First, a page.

Another question on this actually since you look like you have the know. I have a motherboard that uses some small value lytics near the CPU, two 25v10u and a 25v22u. Their footprint means they cannot be replaced by polymer, but ceramics exist with that footprint. Is there any reason a ceramic couldn't replace a lytic? I know about microphonics and the derating at higher voltages, but since the motherboard shouldn't see any higher than 12V and thus 25V is already overkill, I can't think of any other reasons.

Normally, the small caps are just fine and don't need replacing.

I would be wary of replacing them with ceramic capacitors, their characteristics are vastly different.

TheMobRules wrote on 2020-08-28, 16:51:
Yeah, for PSUs of the P4/XP era stuff like Nichicon UPW should be fine, low ESR but not "ultra-low". I have read about several i […]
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Yeah, for PSUs of the P4/XP era stuff like Nichicon UPW should be fine, low ESR but not "ultra-low". I have read about several instances of people attempting polymods on power supplies from that era and they usually have problems like canthearu said (due to the feedback loop being affected I believe).

canthearu wrote on 2020-08-28, 15:52:

Normally, the small caps are just fine and don't need replacing.
I would be wary of replacing them with ceramic capacitors, their characteristics are vastly different.

+1

If you're really, really worried about those small caps or they are of a known garbage brand, just replace them with Japanese electrolytics, pretty much anything rated 105C will work for those.

Certain people underestimate the lifespan of good electrolytic caps, thinking they will dry out after a couple of years. But if you use adequate replacements of reputable brands, I bet they will even outlive some of the other components, unless we're talking about a really rough environment with lots of heat.

Personally I wouldn't bother with polymodding unless there is a specific ultra-low ESR requirement, otherwise I try to stick to replacements that are as close to the original specs as possible (unless there are known problems with the original design). But I know this goes against what many YouTubers do with their "future-proofing" techniques... many half-truths or outright lies spawn out of those videos.

A while back I saw a video of a dude refurbishing an old Amiga power supply, and after replacing the caps he applied lots of hot glue over them. He claimed that the manufacturer also used glue originally because the coil vibrations could break the solder joints, which is a bunch of horseshit. While the coils do vibrate, the glue is applied to hold the caps in place for the wave soldering during the manufacturing process and possibly to prevent noise from vibrations. But for a manual recapping job, if you solder the caps flush to the board, this is a non-issue.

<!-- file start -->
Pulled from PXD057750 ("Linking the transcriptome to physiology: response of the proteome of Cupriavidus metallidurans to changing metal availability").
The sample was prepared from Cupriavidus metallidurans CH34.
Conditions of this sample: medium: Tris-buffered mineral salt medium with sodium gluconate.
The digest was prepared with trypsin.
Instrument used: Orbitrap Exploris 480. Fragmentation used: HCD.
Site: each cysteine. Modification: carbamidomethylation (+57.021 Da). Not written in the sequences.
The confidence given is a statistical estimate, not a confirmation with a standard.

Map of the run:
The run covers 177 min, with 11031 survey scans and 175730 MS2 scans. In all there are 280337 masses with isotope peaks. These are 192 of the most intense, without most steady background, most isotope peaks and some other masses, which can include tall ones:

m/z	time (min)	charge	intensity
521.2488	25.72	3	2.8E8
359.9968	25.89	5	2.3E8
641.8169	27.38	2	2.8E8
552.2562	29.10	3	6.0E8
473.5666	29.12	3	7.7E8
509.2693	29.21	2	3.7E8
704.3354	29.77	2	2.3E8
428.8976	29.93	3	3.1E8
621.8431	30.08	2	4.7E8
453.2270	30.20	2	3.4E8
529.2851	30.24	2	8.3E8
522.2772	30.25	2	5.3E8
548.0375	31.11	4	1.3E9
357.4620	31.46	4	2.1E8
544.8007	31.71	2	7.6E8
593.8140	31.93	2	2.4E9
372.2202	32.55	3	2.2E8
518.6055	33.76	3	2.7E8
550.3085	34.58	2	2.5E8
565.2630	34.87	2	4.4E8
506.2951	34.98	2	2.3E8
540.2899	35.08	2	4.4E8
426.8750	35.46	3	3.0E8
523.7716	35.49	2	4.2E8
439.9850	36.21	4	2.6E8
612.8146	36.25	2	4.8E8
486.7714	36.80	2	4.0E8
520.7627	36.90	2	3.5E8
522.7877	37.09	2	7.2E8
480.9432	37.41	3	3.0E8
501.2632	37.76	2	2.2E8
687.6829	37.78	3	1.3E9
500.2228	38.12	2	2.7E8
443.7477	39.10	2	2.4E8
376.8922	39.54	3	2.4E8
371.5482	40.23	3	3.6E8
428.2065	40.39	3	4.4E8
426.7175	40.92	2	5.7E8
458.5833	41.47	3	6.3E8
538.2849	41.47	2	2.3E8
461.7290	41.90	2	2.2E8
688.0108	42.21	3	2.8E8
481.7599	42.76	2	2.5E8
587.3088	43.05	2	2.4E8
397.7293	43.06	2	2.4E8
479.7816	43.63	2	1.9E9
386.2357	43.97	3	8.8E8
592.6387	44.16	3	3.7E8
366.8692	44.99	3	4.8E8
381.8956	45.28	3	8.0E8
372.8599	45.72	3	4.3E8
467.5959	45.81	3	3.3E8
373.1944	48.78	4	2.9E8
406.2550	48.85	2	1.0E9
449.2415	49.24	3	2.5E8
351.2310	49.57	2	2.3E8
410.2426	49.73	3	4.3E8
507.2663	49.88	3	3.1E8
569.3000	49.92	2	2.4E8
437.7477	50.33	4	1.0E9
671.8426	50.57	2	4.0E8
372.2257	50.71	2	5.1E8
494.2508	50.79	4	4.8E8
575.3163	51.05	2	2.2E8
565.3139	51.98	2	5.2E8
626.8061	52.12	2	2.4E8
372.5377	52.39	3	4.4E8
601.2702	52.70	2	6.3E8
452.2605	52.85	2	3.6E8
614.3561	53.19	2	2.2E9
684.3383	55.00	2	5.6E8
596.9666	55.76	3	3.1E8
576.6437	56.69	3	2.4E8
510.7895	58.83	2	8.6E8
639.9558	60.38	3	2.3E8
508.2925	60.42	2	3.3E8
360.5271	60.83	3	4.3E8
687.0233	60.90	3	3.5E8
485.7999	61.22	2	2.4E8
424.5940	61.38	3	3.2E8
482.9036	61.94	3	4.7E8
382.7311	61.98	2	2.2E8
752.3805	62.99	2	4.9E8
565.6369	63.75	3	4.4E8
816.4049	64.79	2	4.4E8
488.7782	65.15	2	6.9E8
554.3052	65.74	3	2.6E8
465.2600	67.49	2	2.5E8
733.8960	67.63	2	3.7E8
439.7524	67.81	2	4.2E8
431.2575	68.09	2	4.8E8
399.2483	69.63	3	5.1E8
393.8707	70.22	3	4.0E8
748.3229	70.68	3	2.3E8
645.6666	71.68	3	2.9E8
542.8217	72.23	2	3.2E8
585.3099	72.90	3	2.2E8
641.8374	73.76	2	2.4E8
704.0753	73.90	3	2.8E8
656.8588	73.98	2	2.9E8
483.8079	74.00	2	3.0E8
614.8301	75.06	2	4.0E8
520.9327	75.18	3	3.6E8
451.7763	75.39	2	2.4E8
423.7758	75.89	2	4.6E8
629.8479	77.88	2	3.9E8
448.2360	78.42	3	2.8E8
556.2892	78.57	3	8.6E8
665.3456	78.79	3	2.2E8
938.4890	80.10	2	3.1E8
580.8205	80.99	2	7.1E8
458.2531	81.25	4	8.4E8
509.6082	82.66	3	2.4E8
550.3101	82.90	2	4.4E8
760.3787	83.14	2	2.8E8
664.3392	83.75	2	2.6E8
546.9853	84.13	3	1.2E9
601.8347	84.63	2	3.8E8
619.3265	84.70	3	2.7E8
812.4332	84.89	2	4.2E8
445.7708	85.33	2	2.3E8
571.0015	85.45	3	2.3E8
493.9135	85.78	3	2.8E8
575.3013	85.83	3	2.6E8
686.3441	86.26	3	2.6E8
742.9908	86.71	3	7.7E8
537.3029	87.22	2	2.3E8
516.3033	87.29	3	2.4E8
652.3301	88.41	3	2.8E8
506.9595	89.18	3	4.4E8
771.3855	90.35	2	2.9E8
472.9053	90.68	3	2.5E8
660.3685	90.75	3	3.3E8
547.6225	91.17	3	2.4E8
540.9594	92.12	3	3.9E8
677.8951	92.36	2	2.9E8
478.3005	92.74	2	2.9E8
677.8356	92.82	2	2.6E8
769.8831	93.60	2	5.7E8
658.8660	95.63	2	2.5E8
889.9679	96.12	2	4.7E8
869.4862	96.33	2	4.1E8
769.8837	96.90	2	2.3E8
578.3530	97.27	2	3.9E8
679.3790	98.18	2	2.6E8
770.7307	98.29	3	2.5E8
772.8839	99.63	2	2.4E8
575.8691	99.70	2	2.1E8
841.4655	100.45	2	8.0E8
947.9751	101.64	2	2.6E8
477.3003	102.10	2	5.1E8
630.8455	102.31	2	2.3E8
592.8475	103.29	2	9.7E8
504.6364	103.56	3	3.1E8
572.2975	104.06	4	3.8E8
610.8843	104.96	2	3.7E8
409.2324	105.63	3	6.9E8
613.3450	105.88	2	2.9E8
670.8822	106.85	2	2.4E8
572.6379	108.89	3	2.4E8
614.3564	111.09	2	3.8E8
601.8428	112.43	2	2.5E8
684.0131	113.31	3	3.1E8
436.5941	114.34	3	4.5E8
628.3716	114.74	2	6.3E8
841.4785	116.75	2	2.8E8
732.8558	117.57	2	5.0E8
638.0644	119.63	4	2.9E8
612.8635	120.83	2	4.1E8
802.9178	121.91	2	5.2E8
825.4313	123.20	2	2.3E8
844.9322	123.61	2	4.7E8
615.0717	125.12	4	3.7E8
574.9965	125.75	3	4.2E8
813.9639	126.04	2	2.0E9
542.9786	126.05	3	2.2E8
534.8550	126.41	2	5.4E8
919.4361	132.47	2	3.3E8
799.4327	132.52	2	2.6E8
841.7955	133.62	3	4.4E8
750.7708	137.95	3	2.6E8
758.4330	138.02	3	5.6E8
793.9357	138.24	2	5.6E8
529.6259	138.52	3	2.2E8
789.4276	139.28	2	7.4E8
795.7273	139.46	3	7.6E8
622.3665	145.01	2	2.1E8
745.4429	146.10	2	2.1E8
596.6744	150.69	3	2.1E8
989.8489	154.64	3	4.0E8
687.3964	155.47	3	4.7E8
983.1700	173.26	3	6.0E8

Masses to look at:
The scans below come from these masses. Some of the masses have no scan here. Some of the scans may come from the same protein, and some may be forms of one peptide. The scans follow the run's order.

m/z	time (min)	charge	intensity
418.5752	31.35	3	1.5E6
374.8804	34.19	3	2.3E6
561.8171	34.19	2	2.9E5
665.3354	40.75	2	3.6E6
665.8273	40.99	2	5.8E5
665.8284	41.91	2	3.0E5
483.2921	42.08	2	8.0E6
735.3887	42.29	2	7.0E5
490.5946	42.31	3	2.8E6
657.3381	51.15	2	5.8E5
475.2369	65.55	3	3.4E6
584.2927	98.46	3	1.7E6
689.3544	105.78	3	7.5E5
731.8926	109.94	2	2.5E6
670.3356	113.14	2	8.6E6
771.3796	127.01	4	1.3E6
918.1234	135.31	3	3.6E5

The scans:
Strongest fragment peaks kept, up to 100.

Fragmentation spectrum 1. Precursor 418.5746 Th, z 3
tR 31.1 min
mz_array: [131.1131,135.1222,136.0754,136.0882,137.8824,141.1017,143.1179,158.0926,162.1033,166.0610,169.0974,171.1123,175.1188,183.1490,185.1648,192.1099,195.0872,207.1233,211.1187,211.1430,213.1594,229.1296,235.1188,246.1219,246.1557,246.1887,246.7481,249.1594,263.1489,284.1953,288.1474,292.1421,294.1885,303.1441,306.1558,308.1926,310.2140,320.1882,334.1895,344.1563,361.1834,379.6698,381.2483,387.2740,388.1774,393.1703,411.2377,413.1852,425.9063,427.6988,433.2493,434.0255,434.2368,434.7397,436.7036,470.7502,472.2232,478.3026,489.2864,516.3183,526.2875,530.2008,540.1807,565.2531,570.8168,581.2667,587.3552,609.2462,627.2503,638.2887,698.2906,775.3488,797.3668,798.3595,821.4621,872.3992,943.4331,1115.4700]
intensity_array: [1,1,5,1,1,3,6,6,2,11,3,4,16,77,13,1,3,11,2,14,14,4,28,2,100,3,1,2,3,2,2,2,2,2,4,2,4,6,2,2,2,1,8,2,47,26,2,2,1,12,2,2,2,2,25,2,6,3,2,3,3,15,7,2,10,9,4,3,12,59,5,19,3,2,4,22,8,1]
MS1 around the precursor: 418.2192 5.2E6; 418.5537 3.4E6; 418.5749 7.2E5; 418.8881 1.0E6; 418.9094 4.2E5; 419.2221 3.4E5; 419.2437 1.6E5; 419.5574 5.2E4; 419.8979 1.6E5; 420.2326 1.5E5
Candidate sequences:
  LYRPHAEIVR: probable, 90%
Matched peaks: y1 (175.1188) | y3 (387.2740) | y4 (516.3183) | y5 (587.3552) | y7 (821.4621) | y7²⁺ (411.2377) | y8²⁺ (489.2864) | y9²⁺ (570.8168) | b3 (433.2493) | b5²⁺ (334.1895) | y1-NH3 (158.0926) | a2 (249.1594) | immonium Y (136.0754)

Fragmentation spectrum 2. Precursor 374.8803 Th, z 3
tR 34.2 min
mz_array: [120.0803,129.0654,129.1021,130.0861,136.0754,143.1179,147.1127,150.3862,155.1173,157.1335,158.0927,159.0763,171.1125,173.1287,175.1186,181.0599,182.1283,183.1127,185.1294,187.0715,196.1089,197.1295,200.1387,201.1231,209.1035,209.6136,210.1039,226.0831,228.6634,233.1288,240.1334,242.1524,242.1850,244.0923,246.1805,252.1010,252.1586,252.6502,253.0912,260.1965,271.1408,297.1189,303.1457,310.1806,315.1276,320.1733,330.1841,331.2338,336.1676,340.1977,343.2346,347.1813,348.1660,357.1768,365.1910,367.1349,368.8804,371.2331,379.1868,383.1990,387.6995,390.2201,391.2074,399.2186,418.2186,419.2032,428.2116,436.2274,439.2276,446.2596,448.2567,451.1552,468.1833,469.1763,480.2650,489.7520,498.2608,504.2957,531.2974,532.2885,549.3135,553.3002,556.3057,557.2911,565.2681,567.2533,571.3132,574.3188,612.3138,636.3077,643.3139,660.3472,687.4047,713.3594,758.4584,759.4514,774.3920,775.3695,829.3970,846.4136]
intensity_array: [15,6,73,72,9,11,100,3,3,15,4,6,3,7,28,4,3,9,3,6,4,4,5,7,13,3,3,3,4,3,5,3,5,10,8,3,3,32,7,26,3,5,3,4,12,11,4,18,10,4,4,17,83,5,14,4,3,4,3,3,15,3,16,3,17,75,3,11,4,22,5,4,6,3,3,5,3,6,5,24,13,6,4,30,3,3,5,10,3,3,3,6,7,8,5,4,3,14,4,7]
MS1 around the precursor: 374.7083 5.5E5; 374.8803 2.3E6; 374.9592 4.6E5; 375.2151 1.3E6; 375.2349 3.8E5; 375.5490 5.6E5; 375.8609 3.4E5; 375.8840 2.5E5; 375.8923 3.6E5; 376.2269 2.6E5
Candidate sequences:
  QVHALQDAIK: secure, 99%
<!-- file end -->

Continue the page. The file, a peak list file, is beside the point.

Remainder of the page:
I think that about answers my question thanks guys. You got it in one with the lifetime statement. I've read there is little tangible benefit to polymodding a PIII board, but I wanted to do it for longevity.

Should be cheaper too... Time to get me some Nichicon UHW series.

Reply 46 of 47, by pixel_workbench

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I recapped a few P3 and P4 boards using modern low ESR Nichicon or Panasonic electrolytics, and haven't had any issues. Usually just make sure to use the rated voltage, capacitance, and size of the replacement capacitors no less than the original. These boards will not be run 24/7 for years, and will not be placed in a vintage steel box with crappy airflow, not plugged into flaky old power supplies, and not feeding the most power hungry CPU that fits, overclocked to the max. So I don't bother polymodding or looking for vintage ultra low ESR electrolytics. If I was working with A64, Preshot or newer boards, then I'd probably go with polymers.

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Reply 47 of 47, by gdjacobs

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TheMobRules wrote on 2020-08-28, 16:51:

Yeah, for PSUs of the P4/XP era stuff like Nichicon UPW should be fine, low ESR but not "ultra-low". I have read about several instances of people attempting polymods on power supplies from that era and they usually have problems like canthearu said (due to the feedback loop being affected I believe).

Nichicon PW and PM are great general duty caps.

TheMobRules wrote on 2020-08-28, 16:51:

Personally I wouldn't bother with polymodding unless there is a specific ultra-low ESR requirement, otherwise I try to stick to replacements that are as close to the original specs as possible (unless there are known problems with the original design). But I know this goes against what many YouTubers do with their "future-proofing" techniques... many half-truths or outright lies spawn out of those videos.

Poly modding is sometimes the best option if you're replacing HM, HZ, MCZ, or other ultra low ESR caps, some of which are no longer easily available.

TheMobRules wrote on 2020-08-28, 16:51:

A while back I saw a video of a dude refurbishing an old Amiga power supply, and after replacing the caps he applied lots of hot glue over them. He claimed that the manufacturer also used glue originally because the coil vibrations could break the solder joints, which is a bunch of horseshit. While the coils do vibrate, the glue is applied to hold the caps in place for the wave soldering during the manufacturing process and possibly to prevent noise from vibrations. But for a manual recapping job, if you solder the caps flush to the board, this is a non-issue.

Wow, that's stupid. The coils are sometimes caulked or wrapped to reduce whine, but not caps. If they were vibrating enough to break solder joints, the noise would be godawful.